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Why a mere 1 per cent decrease in homelessness is an accomplishment

May 25th, 2011 · 16 Comments

Since the basic numbers of the homeless count came out yesterday, homelessness workers have been ecstatic about the progress made in the last three years. But various critics and observers have focused on the fact that the homeless numbers are almost the same as three years ago. Their conclusion: No progress.

Some of this is pure (and tiresome) politics, of course. Vision and the NPA are battling it out over whether Vision’s efforts have been successful or a sham. (I’ll let you figure out who is saying which.) Apparently no comment on whether Dianne Watts and Rich Coleman are also pulling the wool over everyone’s eyes.

But some of it is people who are genuinely worried about future efforts at combatting homelessness. Like my Sun buddy Jeff Lee, they look at the enormous effort the province and various municipalities made over the past three years — millions of dollars, hundreds of units — and think, “If all this results in no reduction in homelessness, it must be a failure.”

That kind of conclusion worries me, has worried me all along, because it’s clear to me people often have this unrealistic idea about who homeless people are and what the dynamics are. I fear that too many people think there’s some finite group of 1,500 or 2,000 or 838 homeless people and, if they can just all be put into apartments, the problem will be solved and no one will ever have to worry about it again. So they’re bound to be disappointed when homeless people keep on appearing, after the 1,500 or 2,000 or 838 apartments have been filled.

The reality, of course, is that people move constantly in and out of homelessness. The foster-care system is practically a homelessness factory. As I said in a previous post, usually about four to six times as many people will be homeless in a given year as the number indicated from a point-in-time count.

As well, and here’s the basis for me saying there are signs of success, when the region grows, all other things being equal, so do the numbers of homeless people.

All kinds of people — about 40,000 a year — move here for all kinds of reasons. Some of them start out homeless, sleeping in shelters til they get some work. Others move out for work, lose their jobs, and end up homeless. Some were homeless where they came from and are homeless here and stay homeless.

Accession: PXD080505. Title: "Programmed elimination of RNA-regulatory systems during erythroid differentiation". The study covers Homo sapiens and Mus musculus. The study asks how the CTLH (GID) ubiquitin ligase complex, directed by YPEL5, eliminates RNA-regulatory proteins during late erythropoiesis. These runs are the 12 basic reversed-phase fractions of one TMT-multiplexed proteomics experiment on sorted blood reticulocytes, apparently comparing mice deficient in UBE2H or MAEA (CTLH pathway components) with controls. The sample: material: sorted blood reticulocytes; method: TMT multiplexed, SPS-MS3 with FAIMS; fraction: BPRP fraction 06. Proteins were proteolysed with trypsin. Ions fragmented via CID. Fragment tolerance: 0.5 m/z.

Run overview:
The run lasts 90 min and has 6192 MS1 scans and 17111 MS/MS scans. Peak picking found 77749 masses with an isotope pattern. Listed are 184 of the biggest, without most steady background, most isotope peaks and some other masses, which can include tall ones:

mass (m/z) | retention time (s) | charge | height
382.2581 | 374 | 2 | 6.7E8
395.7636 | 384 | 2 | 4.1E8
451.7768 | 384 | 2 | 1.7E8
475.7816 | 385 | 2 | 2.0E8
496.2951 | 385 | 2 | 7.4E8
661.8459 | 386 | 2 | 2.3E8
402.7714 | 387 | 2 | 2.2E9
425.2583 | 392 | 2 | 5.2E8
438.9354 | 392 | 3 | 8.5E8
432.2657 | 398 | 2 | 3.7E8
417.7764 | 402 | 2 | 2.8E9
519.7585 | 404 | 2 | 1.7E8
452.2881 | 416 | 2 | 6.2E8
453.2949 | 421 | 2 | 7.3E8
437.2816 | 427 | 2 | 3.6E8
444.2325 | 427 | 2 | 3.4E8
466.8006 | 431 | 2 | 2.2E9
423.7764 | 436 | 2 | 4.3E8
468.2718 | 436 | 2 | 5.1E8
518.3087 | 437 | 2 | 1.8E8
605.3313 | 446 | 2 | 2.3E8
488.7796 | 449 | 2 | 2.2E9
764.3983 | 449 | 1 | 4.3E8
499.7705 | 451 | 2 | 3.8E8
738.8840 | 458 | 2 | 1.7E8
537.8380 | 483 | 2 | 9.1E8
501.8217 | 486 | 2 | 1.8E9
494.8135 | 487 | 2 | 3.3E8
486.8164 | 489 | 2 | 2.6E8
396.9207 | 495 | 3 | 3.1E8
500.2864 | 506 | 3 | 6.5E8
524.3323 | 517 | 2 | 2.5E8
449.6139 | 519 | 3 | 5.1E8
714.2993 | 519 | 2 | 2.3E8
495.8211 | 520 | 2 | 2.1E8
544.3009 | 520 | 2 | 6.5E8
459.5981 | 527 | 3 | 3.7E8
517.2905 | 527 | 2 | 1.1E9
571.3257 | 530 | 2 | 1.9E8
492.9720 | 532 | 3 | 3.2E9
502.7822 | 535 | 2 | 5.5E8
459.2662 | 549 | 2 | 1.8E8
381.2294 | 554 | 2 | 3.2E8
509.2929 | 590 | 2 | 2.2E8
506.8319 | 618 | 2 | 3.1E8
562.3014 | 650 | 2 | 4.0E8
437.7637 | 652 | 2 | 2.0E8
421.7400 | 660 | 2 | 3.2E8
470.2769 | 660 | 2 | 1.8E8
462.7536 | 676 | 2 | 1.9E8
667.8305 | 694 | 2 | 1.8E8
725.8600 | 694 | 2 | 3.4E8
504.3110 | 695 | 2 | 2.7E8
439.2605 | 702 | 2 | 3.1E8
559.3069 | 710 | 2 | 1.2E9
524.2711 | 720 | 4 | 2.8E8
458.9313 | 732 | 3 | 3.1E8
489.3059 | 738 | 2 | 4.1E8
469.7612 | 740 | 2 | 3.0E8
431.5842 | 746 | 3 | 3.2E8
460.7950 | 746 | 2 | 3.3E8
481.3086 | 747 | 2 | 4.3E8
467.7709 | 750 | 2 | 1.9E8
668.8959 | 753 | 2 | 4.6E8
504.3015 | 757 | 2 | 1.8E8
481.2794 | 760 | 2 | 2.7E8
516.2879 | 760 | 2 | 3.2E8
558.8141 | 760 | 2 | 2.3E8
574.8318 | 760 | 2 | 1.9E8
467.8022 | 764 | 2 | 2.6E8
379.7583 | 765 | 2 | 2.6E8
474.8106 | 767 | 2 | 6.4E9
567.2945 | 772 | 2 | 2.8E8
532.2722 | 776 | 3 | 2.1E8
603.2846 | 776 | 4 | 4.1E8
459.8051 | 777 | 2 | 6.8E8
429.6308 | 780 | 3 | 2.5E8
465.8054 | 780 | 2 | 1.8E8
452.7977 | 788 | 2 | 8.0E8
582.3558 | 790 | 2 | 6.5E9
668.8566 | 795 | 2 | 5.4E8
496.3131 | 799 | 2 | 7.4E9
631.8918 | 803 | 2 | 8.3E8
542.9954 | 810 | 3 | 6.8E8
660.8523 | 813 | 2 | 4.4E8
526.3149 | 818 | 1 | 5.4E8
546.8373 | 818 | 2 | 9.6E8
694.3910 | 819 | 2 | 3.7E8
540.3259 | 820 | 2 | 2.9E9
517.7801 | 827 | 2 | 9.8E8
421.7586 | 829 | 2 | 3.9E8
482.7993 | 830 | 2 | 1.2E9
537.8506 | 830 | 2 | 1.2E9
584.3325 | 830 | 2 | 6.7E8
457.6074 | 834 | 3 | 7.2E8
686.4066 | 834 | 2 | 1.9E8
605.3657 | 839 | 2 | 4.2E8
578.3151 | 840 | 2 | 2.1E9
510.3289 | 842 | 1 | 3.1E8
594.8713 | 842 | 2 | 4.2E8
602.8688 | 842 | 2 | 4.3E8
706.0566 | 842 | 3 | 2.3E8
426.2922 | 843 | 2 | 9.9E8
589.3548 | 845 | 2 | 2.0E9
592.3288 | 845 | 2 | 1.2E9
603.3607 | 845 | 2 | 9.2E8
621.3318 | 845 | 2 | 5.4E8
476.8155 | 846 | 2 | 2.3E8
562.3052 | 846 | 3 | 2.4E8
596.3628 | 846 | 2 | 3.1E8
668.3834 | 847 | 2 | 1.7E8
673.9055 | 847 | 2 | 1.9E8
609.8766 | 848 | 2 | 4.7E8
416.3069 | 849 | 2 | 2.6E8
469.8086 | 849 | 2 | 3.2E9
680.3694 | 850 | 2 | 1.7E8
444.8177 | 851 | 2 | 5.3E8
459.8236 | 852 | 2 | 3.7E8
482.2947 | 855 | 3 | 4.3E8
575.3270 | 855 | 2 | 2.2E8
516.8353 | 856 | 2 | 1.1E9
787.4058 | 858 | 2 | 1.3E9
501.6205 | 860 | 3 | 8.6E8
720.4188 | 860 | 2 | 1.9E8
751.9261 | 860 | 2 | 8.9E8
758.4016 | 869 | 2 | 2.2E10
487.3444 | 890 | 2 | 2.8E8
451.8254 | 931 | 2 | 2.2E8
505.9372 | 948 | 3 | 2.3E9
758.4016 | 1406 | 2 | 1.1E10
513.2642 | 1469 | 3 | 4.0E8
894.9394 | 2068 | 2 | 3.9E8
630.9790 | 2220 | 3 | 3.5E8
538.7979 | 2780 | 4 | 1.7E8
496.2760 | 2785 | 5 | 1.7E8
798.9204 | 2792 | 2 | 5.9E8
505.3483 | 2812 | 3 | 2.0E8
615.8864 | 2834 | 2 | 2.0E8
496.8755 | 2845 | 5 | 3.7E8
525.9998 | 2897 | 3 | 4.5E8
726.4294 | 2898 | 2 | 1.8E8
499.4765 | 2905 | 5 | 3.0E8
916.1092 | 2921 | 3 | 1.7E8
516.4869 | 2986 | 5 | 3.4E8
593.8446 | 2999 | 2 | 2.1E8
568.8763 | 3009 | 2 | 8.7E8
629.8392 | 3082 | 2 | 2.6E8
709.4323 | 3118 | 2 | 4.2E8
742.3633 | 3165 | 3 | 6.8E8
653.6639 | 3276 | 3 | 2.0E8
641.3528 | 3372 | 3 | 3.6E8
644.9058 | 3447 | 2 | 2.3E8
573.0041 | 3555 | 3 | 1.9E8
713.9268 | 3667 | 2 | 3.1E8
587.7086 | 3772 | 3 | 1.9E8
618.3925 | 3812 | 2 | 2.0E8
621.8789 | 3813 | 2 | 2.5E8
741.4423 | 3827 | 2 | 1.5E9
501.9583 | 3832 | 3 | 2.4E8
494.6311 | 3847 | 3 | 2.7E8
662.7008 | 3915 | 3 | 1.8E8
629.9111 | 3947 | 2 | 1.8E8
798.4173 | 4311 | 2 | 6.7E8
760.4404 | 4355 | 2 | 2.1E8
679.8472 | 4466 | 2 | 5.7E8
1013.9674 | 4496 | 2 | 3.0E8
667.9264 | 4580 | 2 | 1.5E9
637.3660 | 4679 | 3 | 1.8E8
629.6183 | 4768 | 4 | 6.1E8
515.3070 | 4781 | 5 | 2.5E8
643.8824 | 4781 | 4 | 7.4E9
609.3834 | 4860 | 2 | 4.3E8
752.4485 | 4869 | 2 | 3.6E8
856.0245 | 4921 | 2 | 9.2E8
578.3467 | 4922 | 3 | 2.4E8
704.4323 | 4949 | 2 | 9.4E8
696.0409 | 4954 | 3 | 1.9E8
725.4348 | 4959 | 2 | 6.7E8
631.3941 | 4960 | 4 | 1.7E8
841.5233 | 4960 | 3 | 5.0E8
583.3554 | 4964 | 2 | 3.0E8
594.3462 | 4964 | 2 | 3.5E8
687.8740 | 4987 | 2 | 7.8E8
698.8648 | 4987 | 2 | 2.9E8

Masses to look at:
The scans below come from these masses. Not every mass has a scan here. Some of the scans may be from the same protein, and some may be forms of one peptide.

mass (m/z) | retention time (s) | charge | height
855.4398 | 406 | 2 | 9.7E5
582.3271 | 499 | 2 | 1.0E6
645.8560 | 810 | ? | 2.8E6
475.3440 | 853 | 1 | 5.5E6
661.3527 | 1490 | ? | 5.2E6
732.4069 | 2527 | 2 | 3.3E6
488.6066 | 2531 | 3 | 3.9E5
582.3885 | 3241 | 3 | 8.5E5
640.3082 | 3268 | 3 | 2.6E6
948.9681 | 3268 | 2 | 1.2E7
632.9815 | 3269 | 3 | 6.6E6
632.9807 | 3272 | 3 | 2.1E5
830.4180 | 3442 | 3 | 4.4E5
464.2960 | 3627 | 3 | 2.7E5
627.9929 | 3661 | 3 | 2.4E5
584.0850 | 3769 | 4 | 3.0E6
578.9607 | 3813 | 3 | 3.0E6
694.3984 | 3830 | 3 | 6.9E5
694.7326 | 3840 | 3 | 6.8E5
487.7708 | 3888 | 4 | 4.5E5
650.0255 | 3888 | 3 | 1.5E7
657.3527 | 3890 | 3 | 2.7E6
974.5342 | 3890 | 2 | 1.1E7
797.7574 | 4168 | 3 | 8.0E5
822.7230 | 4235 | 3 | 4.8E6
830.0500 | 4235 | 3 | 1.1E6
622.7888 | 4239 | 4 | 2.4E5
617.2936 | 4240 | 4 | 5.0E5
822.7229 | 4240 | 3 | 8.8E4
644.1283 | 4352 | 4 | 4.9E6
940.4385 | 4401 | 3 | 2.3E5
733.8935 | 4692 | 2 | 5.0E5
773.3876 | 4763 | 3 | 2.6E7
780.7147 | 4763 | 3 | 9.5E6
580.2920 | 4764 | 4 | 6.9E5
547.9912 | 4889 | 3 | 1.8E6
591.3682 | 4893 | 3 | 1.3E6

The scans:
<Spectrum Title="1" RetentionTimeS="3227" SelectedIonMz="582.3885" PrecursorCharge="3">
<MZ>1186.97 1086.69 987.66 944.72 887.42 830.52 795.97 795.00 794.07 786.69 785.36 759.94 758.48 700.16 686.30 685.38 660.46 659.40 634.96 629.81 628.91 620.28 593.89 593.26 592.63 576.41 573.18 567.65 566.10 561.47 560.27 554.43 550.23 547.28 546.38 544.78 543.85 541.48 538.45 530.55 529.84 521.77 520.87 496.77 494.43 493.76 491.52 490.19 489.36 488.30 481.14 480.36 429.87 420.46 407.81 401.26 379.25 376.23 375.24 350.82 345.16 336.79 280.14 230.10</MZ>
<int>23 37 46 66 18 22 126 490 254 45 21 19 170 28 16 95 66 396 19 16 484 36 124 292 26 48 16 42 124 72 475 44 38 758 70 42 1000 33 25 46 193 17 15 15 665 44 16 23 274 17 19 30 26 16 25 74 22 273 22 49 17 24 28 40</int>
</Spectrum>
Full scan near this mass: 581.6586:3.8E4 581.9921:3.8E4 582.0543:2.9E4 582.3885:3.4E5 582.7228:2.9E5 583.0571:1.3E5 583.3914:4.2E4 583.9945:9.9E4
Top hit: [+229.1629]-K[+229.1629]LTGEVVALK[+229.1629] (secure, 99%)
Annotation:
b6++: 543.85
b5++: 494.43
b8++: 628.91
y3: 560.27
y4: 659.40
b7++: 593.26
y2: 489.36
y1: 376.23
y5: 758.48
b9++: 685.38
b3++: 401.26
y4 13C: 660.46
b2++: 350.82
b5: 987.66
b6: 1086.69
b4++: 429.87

But the reality is that the number of people likely to be homeless increases at the same rate as the rest of the population, unless some change in social policy makes the numbers swing up or down radically.

Between 2002 and 2005, the number of homeless people in Metro Vancouver went from 1,121 to 2,174. Is that because the size of the region doubled in three years? No. It’s because welfare policy changed, excluding many more people. Welfare rates didn’t go up, leaving those still getting welfare less able to compete in what was an increasing housing market. And the province stopped building social housing outright in 2001.

Between 2007 and 2010, the region grew from 2,199,124 people to 2,374,628 people. (My stats are from the BC Stats website, population estimates 2006-2010) That’s eight per cent. If homelessness had grown by the same amount — something that could reasonably have been expected if nothing changed — there would have been eight per cent more than the 2,660 homeless people enumerated in the 2008 count.

That’s 213 people. If homelessness grew by the same amount it did between 2005 and 2008 — 20 per cent — there would have been another 530 people. But there weren’t. Instead, there were 37 fewer people in shelters (mostly) and on the streets (much fewer than before) in 2011 than in 2008.

That’s a lot of people, considering that much of the new social housing that Rich Coleman got started three years ago is mostly not open yet. And remember, four to six times as many people are homeless in a year as in a given point-in-time count.

That means somewhere between 800 and 3,000 are out of the shelter system and off the streets. They got into one of the new shelters opened in Vancouver or Surrey or Langley. Someone at the shelter got them a line on a cheap apartment. They stayed iin that apartment, perhaps because they got some kind of help from a visiting nurse or social worker, if they needed it.

That’s a lot of lives affected. It might look like nothing much has happened, just from the count. But it doesn’t feel that way to people out there.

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